Baxter Laboratory for Stem Cell Biology

Stem Cell Biology, Single Cell Mass Spectometry, Mass Spectrometry of protein complexes

Drs. Nolan, Blau, Jackson

The Donald E. and Delia B. Baxter Laboratory was created at Stanford University School of Medicine in January 2002. Helen M. Blau, Ph.D., of the department of Microbiology and Immunology and and the Donald E. and Delia B. Baxter Professor of Stem Cell Biology is the first director of the Baxter Laboratory. The Laboratory has been made possible by an endowment provided to the school of medicine by the Donald E. and Delia B. Baxter Foundation. The opening of the Baxter Laboratory was celebrated in May 2002.

The faculty of the Baxter Laboratory are Professors Helen M. Blau, Ph.D., Garry P. Nolan, Ph.D., and Peter Jackson, Ph.D.

Events & achievements

What Baxter Laboratory is About

The founding principles of the Baxter Laboratory are to bring together bioscientists who are interested not only in the basic mechanisms of disease processes, but also in exploiting biological systems to more directly bring about cures for important diseases. The laboratory also seeks to bring together researchers interested in similar diseases in a collaborative fashion.

Located on the top floor of the Sir Norman Foster designed Center for Clinical Sciences Research laboratory building at the School of Medicine, and adjacent to the Beckman Center for Molecular and Genetic Medicine, the laboratory uses innovative cellular, genetic, and pharmacological approaches for novel drug design and delivery in order to enhance cellular repair processes.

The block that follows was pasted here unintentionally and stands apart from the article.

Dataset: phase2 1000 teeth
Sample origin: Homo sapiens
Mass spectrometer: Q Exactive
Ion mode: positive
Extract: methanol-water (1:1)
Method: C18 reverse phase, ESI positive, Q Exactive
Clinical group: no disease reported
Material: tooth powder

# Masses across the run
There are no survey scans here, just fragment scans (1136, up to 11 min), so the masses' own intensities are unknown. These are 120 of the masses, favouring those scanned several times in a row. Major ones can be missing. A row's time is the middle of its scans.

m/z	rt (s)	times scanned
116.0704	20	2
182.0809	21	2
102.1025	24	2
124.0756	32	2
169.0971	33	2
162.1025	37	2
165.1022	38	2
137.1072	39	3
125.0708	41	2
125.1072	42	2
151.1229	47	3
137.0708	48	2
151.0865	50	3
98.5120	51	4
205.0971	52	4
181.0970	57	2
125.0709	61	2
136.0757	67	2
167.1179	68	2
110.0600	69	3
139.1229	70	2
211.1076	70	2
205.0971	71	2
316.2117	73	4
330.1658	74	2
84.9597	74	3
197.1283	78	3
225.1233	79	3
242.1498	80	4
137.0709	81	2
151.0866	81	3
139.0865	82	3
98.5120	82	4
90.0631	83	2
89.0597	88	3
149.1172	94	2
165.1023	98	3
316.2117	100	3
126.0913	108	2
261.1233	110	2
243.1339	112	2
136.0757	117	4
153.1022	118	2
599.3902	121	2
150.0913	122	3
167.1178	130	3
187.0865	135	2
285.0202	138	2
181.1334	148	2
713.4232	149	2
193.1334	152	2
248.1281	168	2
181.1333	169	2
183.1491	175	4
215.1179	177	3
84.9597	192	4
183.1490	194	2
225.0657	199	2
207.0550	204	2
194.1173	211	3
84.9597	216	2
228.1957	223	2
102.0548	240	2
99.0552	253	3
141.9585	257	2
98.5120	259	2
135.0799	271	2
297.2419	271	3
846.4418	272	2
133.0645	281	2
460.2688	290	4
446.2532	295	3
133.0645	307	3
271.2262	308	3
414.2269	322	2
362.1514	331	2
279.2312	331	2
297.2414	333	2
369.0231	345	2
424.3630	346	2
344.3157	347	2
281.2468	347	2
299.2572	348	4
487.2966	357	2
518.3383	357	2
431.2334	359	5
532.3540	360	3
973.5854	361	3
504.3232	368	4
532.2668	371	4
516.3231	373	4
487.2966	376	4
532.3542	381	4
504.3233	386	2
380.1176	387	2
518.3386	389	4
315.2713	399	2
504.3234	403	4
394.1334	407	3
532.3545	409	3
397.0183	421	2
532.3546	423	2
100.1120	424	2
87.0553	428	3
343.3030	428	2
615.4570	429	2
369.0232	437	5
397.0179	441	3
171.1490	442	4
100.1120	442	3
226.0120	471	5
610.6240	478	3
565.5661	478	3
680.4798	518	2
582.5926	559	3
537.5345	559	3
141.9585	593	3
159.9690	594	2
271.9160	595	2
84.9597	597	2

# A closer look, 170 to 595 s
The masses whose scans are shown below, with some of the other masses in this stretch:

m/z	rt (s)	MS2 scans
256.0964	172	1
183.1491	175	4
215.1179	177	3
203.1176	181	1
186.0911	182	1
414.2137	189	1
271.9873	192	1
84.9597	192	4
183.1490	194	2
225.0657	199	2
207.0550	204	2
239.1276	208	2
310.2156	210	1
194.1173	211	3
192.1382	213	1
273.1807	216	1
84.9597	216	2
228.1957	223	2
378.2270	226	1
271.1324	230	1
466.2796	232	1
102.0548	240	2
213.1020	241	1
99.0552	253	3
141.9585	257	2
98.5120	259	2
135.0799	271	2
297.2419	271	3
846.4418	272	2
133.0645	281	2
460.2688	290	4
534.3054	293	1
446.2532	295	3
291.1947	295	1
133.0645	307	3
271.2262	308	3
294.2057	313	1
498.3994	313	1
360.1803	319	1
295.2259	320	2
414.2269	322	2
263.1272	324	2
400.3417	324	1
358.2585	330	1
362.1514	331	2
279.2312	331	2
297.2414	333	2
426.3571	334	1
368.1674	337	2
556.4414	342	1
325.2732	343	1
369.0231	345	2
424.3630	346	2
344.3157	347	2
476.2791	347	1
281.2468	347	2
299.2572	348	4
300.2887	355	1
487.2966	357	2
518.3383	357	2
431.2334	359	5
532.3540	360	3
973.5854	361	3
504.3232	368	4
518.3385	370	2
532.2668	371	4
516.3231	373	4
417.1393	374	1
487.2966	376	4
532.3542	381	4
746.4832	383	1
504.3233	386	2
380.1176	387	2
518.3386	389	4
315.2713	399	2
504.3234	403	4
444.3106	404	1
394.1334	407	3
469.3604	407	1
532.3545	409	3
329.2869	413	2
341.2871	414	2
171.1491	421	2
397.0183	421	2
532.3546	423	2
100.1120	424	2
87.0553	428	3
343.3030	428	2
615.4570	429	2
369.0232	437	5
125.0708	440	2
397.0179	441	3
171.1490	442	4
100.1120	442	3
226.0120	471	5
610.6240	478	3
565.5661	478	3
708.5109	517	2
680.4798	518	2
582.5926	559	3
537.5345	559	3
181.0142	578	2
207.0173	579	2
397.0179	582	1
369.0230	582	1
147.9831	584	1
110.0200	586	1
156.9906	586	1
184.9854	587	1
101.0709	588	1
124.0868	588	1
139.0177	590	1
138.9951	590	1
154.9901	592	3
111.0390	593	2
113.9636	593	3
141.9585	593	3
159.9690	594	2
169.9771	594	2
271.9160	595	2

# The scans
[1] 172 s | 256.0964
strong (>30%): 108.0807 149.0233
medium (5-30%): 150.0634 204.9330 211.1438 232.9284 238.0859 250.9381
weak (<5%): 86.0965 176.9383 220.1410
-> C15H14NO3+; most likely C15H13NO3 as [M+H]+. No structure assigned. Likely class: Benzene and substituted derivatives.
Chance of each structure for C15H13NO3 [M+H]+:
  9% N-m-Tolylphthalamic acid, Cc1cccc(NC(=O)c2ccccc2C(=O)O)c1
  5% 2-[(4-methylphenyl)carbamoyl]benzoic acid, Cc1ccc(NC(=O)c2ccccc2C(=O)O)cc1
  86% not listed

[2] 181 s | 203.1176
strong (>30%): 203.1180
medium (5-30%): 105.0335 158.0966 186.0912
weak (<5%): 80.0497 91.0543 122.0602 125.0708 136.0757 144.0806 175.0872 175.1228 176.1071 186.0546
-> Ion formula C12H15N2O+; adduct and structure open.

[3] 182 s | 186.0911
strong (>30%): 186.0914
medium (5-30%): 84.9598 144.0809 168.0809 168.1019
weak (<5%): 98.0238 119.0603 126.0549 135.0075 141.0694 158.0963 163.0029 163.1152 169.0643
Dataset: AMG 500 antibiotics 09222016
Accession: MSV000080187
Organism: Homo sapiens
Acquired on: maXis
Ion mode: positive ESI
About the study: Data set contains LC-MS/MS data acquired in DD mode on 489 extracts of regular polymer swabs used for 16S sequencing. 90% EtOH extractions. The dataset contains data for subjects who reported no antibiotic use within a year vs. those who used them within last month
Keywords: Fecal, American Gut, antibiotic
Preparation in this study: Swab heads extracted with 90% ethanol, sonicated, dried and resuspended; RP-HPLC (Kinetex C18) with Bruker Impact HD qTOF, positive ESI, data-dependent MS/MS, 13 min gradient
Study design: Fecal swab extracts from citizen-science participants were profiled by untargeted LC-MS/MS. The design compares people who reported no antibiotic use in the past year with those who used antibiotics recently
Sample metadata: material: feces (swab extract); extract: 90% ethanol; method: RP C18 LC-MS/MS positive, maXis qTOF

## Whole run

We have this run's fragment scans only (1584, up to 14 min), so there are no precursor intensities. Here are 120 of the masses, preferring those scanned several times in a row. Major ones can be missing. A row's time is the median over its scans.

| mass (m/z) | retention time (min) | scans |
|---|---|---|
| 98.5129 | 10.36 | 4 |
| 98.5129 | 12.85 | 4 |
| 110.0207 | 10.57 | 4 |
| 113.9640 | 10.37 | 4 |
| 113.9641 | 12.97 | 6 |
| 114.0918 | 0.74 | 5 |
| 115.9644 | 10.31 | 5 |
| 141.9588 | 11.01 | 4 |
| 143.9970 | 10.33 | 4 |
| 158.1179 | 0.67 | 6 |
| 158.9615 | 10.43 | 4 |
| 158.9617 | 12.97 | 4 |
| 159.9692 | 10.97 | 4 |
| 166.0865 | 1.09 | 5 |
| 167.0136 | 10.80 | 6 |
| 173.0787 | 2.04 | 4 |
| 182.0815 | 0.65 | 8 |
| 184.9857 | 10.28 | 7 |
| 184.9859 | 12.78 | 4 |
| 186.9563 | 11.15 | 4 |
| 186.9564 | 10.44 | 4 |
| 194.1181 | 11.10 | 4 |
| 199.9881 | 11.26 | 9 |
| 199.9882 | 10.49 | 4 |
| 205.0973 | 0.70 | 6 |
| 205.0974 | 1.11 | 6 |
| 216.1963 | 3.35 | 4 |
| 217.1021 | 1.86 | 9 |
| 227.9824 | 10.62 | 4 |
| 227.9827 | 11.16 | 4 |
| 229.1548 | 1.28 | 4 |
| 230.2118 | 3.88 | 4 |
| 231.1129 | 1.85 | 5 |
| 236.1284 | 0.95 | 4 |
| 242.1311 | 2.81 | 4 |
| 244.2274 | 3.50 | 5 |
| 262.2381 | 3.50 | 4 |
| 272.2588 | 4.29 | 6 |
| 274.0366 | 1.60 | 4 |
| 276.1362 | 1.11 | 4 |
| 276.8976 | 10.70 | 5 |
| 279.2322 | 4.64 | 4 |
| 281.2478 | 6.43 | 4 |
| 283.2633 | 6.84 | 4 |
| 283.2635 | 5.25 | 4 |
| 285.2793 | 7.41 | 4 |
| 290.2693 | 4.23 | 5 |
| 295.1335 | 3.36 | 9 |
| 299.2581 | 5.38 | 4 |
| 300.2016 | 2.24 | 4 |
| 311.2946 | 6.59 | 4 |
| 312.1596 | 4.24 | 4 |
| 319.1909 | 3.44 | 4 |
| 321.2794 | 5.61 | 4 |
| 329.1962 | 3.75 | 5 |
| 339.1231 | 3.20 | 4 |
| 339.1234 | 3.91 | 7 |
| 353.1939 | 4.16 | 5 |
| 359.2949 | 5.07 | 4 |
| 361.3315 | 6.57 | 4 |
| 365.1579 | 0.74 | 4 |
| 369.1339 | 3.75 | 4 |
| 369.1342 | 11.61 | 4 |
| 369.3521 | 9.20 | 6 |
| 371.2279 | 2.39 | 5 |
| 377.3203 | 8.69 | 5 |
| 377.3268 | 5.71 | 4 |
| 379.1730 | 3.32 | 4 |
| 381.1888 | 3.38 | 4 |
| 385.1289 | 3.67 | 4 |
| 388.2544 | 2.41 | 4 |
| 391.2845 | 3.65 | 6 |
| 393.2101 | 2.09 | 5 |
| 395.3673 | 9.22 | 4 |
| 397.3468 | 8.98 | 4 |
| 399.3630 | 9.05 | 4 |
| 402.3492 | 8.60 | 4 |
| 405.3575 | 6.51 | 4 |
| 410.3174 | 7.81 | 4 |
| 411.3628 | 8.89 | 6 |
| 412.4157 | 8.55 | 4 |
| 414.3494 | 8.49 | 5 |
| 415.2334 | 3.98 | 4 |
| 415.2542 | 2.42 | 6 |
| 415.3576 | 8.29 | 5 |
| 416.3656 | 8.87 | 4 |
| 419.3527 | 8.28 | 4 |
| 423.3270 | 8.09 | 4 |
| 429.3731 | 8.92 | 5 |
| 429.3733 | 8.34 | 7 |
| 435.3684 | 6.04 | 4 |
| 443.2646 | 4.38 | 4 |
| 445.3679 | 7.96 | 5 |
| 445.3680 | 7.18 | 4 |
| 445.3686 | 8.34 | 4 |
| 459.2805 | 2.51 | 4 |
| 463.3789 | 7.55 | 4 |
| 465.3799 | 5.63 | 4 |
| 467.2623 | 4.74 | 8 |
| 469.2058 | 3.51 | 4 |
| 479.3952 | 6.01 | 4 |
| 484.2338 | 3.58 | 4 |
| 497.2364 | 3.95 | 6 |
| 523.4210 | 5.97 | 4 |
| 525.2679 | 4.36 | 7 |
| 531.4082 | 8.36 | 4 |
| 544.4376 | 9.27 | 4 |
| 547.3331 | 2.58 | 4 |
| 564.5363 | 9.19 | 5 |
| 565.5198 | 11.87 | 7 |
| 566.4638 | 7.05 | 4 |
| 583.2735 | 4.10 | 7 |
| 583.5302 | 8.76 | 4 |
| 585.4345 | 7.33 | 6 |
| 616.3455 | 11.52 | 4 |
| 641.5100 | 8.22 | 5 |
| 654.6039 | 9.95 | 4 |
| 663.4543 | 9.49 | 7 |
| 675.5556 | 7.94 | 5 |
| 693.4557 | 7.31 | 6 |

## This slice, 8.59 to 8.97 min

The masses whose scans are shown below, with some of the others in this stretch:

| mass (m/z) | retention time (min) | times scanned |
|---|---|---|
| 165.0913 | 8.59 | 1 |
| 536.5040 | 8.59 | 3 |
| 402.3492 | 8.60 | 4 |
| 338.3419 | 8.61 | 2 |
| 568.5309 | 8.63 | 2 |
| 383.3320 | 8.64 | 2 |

Research is conducted in the specific areas of blood vessel growth relevant to treatment of cardiac disease and cancer, HIV, autoimmune disease, adult stem cells, and genetic engineering. One focus is the genetic networks controlled by reguatory RNAs and the roles that these RNAs play in modulating the development, function and pathogenesis of vertebrate immune systems. Many of the approaches focus on enlisting the body to fight its own diseases - one recent example is the finding that cells from adult bone marrow can be recruited to rescue damaged tissues, such as adult brain cells which may be injured by stroke, Parkinson's disease, or by trauma to the head. 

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